Hans Boersma highlights how this was the understanding of the early church. For the Patristic “one needs virtue to be able to understand or appropriate the biblical text properly. Furthermore, for Nyssa, the very subject matter of the text is virtue. The ultimate reason for this is that he believes virtue, in its true sense, should be spelled with a capital V, since God himself is virtue... Since the biblical text has God for its true subject matter, it has virtue for its subject matter. And finally, since it is our aim to share more deeply in the life of God, virtue is also the very aim of biblical interpretation.”[3]

            Thus, reading the Bible Spiritually leads to reading the Bible righteously.

Reading the Bible Prayerfully

            All of this demands that we read the Bible prayerfully. We won’t delve into this point, but the previous two points should make it abundantly clear. If I - a man prone to sin and in my flesh tempted to indulge the desires of a deceitful heart - if I should ever come to rightly understand and rightly apply and finally submit to God’s holy word, then I am in deep need of God’s help! We must come to the Bible prayerfully, beseeching God’s grace to read well and read obediently.

Reading the Bible Biblically

            Fourthly, reading God’s word obediently must mean that we read God’s word on its own terms. Thus we should read the Bible biblically. Much of the history of Bible reading might well be summed up in the words, “Did God actually say” (Genesis 3:1)? As fallen men and women we are tempted to read God’s word under the dominion of our own principles and presuppositions rather than bringing our thoughts and theories under the dominion of God’s word.

            This entails then that the reader of God’s word, work hard at understanding the rules and regulations of the Word. There is a regulative principle at work in how we read the Bible. And at the very foundation of this principle is the conviction that all of God’s word is truthful and without error. “Sanctify them in the truth, your word is truth” (John 17:17).

Reading the Bible Worshipfully

            This leads us lastly to the point that we should be reading God’s word worshipfully. Consider the example of king Josiah, who upon reading God’s law for the first time, responded first in repentance and then experienced a revival of worship. “When the king heard the words of the Book of the Law, he tore his clothes” (2 Kings 22:11). He was struck under deep conviction that his life was not in accordance with what the Bible required of him. His response of repentance was right, he “humbled himself, tore his clothes, and wept before the Lord” (2 Kings 22:19).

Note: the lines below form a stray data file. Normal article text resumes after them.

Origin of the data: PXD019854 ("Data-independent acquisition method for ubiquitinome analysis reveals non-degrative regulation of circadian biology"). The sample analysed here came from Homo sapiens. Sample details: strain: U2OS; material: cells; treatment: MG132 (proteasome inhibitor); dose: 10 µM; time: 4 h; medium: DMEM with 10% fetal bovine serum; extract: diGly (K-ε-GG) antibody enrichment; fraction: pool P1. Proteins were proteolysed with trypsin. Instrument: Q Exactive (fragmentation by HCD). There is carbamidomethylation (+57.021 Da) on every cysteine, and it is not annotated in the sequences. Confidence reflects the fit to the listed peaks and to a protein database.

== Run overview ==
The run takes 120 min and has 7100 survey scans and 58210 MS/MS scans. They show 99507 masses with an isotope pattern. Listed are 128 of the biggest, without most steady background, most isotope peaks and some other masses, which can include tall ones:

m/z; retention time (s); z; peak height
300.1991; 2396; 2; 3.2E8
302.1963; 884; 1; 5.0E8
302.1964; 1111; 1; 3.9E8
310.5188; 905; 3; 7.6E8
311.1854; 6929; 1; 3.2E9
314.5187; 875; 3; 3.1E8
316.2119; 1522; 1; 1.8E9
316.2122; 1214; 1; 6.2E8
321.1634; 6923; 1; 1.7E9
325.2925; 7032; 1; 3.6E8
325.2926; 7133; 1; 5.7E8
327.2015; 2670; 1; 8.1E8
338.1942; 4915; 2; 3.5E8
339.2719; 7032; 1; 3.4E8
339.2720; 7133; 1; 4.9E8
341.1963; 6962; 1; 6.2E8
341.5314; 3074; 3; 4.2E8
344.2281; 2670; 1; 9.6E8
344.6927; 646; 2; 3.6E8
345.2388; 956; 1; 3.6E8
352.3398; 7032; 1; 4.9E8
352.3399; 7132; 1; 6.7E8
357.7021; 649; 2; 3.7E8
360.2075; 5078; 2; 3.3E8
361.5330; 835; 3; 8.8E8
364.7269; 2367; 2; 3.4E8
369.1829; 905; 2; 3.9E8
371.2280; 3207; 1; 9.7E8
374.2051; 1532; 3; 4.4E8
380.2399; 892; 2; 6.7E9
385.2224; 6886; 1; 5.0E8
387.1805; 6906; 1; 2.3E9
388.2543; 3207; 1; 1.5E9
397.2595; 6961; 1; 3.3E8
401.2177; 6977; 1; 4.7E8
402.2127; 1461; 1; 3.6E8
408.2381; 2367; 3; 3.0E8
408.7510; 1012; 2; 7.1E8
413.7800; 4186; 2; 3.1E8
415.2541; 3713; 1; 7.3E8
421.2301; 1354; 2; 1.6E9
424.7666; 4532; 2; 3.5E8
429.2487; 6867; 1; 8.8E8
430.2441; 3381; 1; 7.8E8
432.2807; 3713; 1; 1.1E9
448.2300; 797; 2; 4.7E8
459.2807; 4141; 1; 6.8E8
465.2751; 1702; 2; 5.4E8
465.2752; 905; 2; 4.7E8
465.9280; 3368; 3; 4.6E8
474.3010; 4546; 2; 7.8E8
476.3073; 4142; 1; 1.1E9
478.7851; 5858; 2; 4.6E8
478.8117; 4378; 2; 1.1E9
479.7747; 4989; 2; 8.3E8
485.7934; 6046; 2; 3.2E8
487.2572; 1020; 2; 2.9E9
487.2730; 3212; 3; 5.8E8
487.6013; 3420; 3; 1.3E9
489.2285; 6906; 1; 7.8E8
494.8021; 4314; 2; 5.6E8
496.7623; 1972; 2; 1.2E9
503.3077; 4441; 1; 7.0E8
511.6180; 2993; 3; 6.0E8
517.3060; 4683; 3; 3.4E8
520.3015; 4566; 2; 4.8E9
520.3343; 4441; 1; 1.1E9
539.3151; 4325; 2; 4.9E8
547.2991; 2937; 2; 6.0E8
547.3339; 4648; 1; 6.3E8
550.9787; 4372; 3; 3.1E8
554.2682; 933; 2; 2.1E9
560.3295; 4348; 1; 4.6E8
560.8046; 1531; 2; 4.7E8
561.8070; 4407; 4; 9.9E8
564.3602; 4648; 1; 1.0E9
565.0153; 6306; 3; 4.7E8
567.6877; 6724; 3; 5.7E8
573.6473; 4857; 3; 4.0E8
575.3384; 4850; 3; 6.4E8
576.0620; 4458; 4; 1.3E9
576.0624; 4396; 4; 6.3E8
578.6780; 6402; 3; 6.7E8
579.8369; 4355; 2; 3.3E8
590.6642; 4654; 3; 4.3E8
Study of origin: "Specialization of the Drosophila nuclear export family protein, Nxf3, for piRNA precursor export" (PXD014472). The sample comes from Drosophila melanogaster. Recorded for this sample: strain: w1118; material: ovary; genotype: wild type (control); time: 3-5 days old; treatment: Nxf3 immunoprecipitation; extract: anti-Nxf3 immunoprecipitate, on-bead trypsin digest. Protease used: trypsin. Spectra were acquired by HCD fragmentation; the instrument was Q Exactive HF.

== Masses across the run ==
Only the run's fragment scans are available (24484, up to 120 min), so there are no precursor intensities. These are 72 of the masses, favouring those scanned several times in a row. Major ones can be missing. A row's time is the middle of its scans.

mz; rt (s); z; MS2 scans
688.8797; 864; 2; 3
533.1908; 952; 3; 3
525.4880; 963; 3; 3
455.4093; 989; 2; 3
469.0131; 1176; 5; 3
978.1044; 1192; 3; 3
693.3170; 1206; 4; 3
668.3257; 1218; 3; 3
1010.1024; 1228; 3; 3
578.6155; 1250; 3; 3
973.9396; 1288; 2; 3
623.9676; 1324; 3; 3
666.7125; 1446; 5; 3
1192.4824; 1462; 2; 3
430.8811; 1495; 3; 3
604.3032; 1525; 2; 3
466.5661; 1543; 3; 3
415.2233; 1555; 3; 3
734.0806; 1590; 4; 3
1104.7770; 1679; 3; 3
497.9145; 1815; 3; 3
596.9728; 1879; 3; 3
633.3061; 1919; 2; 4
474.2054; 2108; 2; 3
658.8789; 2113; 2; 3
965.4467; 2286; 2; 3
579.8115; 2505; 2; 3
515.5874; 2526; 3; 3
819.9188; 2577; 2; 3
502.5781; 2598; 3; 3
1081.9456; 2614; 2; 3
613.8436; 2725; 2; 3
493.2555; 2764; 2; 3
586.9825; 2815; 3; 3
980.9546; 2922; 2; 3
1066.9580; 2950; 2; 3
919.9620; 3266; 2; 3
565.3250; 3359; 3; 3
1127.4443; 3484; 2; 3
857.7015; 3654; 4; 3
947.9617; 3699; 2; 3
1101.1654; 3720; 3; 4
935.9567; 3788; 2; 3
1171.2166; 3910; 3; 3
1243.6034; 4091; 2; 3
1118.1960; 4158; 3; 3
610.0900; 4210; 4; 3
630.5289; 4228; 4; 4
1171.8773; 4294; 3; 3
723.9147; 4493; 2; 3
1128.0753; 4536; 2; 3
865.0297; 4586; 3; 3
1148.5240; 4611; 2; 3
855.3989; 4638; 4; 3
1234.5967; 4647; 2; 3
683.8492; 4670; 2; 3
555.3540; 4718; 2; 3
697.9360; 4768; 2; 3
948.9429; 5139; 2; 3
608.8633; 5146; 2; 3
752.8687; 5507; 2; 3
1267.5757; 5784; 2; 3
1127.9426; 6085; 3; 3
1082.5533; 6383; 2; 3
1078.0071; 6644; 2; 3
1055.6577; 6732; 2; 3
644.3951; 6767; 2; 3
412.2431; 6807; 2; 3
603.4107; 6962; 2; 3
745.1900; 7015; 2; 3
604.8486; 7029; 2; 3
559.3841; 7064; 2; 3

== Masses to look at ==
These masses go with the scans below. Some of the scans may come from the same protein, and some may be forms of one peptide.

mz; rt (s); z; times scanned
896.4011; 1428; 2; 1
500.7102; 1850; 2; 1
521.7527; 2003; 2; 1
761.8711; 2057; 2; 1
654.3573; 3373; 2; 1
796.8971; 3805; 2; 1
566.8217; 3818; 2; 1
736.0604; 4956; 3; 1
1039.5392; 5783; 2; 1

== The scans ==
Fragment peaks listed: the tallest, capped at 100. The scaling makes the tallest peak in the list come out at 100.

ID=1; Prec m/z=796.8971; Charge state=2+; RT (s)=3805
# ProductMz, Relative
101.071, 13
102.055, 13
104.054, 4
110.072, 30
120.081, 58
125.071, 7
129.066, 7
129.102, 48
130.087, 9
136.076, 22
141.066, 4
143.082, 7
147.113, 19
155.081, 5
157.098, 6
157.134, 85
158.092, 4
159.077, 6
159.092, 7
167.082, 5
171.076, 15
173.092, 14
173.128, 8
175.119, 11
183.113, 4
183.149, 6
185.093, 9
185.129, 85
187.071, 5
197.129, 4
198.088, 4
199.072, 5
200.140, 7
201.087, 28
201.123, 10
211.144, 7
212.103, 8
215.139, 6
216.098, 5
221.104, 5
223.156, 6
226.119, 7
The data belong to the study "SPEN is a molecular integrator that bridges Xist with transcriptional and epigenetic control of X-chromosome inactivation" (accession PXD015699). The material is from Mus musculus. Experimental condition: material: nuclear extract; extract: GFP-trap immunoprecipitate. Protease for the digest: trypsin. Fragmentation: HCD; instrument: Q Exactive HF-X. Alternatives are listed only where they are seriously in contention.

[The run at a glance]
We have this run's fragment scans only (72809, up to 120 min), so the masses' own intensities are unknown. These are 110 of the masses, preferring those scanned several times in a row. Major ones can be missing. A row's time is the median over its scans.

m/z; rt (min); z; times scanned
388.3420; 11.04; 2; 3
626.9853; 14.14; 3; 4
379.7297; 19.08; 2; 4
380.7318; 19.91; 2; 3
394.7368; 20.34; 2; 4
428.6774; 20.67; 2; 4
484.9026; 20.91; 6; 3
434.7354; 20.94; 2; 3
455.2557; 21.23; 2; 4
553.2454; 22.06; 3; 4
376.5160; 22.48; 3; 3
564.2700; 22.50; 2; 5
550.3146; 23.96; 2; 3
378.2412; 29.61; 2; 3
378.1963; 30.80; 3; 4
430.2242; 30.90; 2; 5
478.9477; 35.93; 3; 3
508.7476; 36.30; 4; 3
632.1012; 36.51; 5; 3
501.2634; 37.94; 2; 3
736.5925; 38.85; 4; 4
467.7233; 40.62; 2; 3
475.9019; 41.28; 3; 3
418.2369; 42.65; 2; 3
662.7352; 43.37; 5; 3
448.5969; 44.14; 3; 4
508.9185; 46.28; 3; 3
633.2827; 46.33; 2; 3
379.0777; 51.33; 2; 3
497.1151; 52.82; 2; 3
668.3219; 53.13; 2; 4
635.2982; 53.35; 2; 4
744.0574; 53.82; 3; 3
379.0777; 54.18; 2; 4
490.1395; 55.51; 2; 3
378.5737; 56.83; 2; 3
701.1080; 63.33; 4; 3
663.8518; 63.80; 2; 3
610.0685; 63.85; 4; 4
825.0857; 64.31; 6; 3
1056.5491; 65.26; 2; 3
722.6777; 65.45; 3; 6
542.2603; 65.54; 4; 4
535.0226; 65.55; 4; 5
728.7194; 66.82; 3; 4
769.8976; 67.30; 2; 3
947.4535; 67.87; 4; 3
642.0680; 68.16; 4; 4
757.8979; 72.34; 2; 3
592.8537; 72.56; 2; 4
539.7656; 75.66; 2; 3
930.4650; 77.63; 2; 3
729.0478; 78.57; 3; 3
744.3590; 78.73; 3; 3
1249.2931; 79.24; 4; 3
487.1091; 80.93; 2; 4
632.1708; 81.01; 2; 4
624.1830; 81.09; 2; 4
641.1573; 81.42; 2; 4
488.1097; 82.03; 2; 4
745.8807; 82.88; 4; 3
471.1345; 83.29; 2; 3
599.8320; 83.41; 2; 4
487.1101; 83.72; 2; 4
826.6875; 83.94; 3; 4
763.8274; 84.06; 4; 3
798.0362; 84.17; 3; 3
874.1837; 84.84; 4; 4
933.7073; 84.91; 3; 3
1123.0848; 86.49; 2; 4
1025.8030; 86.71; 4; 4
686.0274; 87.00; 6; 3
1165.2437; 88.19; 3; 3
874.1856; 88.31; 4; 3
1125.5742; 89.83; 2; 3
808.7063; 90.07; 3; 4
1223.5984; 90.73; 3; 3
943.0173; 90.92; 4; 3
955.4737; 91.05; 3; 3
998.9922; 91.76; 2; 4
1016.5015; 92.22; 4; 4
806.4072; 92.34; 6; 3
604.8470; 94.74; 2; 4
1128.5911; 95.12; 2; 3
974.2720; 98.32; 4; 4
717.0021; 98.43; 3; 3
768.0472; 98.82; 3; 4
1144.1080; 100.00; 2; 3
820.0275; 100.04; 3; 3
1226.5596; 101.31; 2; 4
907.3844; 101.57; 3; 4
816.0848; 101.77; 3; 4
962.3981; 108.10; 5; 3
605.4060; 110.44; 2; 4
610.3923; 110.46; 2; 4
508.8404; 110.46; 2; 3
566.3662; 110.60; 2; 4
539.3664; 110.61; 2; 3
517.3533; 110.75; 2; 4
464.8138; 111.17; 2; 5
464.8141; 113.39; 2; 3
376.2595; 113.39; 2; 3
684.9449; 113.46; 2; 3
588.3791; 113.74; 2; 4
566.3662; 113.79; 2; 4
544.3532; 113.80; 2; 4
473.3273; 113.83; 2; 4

But he also gave himself to worshiping God obediently! “And the king went up to the house of the Lord...and he read in their hearing all the words of the Book of the Covenant that had been found in the house of the Lord. And the king stood by the pillar and made a covenant before the Lord, to walk after the Lord and to keep his commandments and his testimonies and his statutes with all his heart and all his soul, to perform the words of this covenant that were written in this book. And all the people joined in the covenant” (2 Kings 23:1-3).

            Isn’t this a great picture of what reading is all about? What is the chief end of reading? It is to walk after the Lord and to keep his commandments with all your heart and all your soul. O, may we all be such readers of God’s word!

Stephen Unthank (MDiv, Capital Bible Seminary) serves at Greenbelt Baptist Church in Greenbelt, MD, just outside of Washington, DC.  He lives in Maryland with his wife, Maricel and their two children, Ambrose and Lilou.

[1] Craig A. Carter, Interpreting Scripture with the Great Tradition: Recovering the Genius of Pre-Modern Exegesis, (Baker Academic, 2018), 131.

[2] James M. Houston, “Toward A Biblical Spirituality” in The Act Of Bible Reading: A Multi-disciplinary Approach to Biblical Interpretation, edited by Elmer Dyck (InterVarsity Press, 1996), 156.

[3] Hans Boersma, Scripture As Real Presence: Sacramental Exegesis in the Early Church (Baker Academic, 2017), 19-20.


Stephen Unthank